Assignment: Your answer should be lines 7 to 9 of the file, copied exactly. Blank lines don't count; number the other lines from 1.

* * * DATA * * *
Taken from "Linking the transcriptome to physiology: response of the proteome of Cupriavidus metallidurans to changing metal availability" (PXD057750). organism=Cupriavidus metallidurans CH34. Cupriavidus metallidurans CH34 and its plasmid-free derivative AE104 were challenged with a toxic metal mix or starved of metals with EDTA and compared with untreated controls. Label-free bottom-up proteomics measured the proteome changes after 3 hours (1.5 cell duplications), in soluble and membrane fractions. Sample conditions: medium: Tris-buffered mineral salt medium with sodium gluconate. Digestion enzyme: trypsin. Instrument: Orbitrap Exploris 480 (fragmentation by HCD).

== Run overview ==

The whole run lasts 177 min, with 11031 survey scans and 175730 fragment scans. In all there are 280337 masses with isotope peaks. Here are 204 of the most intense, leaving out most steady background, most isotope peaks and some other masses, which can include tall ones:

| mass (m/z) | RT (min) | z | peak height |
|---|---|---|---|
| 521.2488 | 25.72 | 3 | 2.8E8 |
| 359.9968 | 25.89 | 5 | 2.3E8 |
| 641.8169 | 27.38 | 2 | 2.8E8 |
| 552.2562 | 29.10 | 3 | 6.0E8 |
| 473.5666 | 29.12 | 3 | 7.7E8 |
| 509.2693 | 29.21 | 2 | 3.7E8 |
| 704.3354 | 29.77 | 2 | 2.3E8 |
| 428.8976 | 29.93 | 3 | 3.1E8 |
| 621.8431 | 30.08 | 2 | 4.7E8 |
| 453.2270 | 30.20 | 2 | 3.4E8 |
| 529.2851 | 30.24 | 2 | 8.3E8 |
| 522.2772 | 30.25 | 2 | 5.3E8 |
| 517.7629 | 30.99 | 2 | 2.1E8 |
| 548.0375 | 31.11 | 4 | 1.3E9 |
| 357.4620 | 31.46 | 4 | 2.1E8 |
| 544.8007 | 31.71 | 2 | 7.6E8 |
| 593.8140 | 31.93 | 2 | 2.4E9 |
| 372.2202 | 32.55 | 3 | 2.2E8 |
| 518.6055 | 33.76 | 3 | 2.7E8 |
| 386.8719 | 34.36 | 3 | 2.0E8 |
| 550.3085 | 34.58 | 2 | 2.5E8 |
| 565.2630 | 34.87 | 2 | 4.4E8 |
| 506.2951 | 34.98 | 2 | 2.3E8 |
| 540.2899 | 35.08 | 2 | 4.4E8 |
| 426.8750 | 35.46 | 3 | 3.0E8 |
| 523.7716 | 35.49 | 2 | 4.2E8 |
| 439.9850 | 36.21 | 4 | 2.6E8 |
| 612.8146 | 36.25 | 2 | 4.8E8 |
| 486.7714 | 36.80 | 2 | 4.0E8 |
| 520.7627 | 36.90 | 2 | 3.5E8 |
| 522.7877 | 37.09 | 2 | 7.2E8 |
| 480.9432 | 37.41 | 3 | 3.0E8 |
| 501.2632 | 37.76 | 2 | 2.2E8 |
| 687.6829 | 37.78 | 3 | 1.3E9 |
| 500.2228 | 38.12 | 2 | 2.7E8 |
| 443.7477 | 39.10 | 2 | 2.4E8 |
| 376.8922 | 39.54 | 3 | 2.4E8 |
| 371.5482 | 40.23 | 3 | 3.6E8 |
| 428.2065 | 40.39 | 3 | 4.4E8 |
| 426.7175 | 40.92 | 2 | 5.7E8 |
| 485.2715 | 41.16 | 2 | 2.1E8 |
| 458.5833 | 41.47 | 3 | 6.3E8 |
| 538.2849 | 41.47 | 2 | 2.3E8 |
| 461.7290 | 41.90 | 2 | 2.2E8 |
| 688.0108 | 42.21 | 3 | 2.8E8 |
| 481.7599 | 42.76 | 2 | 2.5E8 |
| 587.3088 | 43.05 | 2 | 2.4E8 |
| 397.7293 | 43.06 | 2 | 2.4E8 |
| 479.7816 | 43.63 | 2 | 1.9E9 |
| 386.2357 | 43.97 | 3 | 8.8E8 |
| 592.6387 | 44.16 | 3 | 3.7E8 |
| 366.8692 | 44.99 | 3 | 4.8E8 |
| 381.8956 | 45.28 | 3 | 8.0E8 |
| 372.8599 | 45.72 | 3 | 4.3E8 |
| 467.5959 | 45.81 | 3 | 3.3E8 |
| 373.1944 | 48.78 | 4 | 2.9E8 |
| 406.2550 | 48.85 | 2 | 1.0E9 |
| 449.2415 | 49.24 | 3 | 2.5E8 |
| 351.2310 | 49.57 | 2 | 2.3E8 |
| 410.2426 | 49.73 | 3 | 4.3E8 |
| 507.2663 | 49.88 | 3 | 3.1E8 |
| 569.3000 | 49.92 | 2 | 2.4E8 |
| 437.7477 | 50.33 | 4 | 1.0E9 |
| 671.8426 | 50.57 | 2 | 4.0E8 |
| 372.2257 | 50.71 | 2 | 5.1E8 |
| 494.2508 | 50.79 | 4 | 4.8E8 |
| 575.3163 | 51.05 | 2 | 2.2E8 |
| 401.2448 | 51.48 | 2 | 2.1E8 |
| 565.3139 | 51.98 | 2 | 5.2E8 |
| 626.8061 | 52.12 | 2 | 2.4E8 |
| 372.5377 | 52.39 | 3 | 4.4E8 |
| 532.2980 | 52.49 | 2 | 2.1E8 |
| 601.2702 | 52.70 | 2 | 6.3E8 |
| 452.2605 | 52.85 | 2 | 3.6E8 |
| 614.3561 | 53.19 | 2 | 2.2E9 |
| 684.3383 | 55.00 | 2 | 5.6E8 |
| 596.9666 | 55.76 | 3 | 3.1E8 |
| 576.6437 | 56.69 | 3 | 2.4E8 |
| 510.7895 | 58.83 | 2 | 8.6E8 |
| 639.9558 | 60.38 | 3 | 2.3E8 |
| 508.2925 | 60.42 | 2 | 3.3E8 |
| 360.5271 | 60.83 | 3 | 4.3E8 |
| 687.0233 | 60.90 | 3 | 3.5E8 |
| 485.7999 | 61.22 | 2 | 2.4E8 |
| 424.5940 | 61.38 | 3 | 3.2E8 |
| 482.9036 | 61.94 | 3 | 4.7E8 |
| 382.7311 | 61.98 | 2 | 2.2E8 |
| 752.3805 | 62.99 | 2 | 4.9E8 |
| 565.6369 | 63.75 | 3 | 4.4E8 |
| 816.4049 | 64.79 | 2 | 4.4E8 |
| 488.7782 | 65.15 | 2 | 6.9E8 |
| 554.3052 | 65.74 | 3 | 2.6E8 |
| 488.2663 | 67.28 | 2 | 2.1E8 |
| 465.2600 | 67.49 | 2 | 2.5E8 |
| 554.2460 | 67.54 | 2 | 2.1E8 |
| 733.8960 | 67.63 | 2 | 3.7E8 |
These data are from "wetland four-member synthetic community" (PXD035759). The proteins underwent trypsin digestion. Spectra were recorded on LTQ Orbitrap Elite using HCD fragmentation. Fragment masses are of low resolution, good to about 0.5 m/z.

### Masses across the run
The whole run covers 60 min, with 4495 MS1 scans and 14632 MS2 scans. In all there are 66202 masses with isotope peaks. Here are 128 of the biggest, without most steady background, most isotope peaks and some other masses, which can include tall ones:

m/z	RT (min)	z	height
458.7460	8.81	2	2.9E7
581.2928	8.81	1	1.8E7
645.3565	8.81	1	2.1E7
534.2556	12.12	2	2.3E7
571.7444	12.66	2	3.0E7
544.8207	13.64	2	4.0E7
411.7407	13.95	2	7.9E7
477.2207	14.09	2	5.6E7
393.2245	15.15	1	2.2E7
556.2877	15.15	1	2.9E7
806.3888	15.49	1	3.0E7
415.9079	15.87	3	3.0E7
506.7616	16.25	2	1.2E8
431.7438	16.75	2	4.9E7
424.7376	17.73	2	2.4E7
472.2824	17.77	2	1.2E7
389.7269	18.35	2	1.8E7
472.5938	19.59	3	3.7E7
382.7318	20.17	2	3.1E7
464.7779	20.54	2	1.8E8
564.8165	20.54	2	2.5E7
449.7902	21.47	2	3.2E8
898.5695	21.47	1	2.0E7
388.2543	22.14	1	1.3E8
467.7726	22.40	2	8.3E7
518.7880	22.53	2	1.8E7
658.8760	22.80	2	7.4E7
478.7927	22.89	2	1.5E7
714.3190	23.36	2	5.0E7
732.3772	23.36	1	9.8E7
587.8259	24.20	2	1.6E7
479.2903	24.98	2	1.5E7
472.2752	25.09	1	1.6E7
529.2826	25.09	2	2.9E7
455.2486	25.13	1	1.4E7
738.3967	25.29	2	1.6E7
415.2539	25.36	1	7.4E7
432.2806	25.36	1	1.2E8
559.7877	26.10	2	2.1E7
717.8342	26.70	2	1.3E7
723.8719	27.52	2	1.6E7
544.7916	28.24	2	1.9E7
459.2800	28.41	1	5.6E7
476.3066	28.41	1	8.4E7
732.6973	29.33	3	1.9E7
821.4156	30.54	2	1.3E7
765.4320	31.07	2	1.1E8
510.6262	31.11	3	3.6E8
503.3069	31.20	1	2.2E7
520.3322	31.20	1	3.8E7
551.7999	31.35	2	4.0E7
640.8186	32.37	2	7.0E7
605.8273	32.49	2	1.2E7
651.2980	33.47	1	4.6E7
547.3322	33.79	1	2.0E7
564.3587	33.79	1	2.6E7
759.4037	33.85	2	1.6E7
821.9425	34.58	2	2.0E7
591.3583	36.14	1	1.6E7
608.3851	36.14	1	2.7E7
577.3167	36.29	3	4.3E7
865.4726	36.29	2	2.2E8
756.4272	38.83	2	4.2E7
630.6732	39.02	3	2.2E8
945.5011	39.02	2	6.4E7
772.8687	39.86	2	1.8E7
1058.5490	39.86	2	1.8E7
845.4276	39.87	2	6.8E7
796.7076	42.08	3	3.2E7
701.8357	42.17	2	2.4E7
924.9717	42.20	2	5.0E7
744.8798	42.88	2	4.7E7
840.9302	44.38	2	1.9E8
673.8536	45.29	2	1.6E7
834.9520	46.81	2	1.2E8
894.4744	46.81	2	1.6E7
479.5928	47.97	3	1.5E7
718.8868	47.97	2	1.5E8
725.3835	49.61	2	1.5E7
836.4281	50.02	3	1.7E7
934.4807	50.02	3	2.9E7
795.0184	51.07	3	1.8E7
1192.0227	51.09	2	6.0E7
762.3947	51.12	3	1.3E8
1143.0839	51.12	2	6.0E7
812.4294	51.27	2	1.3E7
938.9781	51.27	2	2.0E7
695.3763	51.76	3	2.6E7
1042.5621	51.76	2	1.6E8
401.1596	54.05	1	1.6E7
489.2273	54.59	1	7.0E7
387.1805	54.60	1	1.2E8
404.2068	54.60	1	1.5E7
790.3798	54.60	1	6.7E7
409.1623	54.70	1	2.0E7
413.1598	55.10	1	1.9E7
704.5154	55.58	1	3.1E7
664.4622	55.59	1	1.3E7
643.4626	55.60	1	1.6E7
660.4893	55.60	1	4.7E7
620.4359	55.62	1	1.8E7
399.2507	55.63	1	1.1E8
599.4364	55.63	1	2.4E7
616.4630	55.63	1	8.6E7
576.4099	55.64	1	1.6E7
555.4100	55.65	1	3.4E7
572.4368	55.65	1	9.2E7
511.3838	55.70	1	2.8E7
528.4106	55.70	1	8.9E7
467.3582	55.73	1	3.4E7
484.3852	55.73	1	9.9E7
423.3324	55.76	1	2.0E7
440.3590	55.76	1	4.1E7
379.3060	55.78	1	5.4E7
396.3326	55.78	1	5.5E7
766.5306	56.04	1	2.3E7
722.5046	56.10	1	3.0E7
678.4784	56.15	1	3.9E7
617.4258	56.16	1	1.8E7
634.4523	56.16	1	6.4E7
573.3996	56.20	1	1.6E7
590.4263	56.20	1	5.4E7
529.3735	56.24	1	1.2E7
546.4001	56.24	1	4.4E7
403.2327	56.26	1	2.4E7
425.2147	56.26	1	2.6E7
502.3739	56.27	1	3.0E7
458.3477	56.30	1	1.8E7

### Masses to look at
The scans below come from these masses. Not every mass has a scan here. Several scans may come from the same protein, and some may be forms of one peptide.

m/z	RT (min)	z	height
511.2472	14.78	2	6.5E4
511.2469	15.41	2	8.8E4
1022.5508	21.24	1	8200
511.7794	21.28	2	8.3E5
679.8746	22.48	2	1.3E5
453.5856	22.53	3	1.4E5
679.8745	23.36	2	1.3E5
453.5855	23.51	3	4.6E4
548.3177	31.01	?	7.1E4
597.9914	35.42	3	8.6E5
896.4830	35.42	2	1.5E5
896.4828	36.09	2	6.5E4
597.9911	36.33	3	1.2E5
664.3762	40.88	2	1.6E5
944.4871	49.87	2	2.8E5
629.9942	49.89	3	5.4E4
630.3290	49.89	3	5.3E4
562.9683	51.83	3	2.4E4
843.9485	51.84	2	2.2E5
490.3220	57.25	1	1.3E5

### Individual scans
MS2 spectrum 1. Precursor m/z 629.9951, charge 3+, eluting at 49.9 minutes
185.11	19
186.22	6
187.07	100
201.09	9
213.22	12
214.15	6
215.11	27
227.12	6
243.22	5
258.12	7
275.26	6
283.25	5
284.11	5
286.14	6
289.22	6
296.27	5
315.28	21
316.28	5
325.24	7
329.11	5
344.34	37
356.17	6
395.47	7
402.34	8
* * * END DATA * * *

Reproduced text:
| 359.9968 | 25.89 | 5 | 2.3E8 |
| 641.8169 | 27.38 | 2 | 2.8E8 |
| 552.2562 | 29.10 | 3 | 6.0E8 |